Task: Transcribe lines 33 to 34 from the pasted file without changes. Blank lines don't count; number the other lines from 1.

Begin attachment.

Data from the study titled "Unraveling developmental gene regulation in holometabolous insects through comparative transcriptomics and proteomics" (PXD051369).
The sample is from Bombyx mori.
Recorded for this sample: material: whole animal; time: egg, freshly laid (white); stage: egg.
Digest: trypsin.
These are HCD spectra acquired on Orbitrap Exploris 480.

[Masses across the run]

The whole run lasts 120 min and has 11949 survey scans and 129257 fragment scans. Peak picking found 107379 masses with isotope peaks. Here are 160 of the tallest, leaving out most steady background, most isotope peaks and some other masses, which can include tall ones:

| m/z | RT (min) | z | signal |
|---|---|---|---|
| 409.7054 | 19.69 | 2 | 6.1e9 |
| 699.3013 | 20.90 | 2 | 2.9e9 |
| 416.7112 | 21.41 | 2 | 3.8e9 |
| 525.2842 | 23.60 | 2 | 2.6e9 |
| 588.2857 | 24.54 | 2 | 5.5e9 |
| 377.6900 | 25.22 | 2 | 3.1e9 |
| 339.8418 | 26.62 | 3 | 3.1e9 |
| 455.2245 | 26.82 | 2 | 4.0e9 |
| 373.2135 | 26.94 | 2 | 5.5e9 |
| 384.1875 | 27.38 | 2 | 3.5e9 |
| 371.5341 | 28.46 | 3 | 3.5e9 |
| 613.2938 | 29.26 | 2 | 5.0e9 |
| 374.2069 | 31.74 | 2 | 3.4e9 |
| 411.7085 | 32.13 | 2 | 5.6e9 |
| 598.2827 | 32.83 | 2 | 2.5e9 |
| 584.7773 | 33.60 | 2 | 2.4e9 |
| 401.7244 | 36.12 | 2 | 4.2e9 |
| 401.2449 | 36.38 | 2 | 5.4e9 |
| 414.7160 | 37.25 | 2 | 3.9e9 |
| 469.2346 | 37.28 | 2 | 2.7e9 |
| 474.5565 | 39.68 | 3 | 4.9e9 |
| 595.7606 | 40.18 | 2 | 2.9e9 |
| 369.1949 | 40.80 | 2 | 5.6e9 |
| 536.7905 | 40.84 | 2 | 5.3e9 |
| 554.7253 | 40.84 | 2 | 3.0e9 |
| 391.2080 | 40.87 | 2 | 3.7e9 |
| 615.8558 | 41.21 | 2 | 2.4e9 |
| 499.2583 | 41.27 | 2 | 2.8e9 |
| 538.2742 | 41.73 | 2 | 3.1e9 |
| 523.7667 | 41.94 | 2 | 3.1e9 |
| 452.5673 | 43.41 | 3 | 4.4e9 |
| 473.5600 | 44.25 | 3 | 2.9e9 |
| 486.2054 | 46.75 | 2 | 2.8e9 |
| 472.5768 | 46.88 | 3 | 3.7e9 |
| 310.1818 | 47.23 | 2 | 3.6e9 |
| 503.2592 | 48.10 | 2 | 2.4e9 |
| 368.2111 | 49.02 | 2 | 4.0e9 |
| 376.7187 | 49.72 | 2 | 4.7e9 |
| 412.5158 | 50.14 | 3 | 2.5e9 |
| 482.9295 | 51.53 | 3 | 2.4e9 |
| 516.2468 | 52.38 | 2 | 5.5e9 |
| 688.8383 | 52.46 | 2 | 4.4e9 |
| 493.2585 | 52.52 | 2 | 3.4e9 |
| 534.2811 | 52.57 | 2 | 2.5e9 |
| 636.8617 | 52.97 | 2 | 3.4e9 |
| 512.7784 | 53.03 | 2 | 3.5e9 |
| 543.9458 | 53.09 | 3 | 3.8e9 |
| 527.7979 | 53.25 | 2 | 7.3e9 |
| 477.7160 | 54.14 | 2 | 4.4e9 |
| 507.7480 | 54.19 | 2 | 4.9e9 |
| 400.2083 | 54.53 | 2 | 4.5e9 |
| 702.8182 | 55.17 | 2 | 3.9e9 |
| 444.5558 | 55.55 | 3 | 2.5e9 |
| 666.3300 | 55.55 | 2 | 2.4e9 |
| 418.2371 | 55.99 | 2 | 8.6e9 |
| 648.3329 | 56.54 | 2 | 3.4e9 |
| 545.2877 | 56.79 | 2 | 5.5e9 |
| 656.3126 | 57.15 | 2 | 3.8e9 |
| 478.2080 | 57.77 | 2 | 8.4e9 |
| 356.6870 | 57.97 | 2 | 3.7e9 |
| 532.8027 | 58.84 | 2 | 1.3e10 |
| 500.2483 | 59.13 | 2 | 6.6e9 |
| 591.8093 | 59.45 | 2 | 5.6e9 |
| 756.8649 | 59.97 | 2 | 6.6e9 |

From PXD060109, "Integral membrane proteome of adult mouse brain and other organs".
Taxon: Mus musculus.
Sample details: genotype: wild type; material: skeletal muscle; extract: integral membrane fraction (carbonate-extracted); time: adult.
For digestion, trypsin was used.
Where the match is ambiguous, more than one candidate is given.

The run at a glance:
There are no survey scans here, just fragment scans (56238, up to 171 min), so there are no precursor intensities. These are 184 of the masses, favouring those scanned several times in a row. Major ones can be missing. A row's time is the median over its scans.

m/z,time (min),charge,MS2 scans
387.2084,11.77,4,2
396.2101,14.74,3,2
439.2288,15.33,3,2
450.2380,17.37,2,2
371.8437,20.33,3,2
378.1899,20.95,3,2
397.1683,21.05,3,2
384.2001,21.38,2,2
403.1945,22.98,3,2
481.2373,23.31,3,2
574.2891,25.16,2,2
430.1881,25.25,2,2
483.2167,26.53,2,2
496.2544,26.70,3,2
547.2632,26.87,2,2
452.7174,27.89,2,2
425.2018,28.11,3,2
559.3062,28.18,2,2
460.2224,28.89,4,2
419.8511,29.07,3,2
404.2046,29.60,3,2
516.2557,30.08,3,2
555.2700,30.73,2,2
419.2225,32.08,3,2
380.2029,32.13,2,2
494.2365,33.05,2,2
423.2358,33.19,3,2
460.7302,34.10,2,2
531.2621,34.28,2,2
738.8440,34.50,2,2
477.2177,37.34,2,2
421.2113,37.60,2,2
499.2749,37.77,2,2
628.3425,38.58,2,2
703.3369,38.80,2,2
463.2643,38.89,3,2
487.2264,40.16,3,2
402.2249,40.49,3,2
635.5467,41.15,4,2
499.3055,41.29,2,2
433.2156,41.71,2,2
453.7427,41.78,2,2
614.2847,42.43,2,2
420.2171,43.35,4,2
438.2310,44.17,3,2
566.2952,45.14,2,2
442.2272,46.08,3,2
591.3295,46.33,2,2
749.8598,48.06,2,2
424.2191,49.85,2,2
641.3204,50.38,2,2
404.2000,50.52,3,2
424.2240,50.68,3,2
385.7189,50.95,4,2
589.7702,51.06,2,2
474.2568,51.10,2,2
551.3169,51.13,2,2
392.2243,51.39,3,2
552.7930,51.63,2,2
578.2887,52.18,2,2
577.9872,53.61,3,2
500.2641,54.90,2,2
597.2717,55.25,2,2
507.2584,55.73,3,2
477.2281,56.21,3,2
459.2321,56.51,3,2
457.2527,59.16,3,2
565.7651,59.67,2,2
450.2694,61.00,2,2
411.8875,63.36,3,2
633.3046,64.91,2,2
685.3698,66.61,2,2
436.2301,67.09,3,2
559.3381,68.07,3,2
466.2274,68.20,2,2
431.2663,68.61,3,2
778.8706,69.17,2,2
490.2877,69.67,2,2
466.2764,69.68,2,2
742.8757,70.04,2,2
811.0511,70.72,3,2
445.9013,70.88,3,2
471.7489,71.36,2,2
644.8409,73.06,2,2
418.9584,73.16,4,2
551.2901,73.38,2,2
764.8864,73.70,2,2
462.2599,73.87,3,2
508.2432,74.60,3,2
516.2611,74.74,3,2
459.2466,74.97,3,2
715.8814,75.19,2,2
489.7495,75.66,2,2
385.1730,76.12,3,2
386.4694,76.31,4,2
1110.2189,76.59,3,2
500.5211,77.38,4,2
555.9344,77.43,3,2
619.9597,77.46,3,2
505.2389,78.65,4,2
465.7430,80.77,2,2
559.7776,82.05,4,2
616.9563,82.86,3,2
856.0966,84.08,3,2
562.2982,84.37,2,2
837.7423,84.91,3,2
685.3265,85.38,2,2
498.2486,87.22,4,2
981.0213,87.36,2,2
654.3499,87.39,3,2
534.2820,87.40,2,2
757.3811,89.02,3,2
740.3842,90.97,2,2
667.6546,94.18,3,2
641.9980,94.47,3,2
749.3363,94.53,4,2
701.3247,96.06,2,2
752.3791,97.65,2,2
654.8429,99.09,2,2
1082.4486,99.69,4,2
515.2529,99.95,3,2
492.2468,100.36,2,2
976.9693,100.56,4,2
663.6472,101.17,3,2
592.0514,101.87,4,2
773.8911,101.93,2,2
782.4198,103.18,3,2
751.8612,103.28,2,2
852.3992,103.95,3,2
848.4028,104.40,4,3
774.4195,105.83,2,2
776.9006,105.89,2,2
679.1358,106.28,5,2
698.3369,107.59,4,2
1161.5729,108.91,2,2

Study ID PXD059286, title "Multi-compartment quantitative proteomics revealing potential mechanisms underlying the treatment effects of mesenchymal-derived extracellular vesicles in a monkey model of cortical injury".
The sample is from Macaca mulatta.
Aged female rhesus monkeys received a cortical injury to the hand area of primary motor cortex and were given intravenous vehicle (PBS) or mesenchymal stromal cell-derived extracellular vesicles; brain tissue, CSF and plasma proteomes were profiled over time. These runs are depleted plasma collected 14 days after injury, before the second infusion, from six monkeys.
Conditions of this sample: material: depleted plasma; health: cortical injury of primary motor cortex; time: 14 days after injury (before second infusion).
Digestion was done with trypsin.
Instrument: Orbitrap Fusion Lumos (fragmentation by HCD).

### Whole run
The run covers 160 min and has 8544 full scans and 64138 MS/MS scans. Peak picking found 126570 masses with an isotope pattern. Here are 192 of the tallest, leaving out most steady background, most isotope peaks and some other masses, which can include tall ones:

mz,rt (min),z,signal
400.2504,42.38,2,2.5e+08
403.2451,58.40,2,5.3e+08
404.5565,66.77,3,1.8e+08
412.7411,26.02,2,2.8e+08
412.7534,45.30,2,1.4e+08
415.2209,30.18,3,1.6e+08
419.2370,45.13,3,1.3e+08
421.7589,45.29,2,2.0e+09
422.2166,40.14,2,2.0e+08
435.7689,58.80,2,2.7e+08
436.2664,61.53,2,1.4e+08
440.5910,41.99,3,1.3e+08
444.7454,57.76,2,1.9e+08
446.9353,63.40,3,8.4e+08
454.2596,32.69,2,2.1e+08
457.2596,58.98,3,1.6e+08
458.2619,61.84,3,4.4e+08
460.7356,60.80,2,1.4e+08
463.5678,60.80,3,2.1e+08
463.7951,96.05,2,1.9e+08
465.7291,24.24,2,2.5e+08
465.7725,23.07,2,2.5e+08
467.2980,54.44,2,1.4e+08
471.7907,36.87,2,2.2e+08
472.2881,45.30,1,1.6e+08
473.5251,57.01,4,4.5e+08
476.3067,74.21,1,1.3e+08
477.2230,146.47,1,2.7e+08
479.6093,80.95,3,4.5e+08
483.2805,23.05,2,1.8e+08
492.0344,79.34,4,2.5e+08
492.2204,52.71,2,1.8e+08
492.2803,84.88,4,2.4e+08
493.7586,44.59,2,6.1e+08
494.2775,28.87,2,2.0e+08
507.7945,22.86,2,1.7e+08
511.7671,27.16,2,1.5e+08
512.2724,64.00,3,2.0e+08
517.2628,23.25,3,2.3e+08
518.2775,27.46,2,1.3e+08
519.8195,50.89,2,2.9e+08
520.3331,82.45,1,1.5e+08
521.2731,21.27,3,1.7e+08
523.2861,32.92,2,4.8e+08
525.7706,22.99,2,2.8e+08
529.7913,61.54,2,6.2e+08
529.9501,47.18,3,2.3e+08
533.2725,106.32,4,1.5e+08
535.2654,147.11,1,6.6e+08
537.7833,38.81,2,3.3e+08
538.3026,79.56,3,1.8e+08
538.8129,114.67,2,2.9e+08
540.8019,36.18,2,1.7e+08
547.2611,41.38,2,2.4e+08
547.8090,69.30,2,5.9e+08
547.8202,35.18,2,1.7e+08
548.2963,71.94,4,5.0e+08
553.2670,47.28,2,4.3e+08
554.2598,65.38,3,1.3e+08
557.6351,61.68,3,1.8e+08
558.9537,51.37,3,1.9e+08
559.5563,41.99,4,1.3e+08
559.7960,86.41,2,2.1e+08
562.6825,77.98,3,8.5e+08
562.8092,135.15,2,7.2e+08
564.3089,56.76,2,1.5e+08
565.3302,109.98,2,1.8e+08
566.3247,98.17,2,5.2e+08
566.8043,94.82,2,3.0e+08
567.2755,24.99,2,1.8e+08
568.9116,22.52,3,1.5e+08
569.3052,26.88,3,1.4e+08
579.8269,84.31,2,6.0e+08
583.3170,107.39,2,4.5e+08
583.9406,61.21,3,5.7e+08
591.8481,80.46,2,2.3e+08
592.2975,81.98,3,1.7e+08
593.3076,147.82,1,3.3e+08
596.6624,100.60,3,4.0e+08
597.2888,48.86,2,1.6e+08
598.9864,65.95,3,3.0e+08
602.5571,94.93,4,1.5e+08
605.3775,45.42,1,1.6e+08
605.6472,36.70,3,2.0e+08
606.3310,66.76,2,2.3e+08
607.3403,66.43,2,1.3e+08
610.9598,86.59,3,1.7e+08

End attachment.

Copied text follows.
| 536.7905 | 40.84 | 2 | 5.3e9 |
| 554.7253 | 40.84 | 2 | 3.0e9 |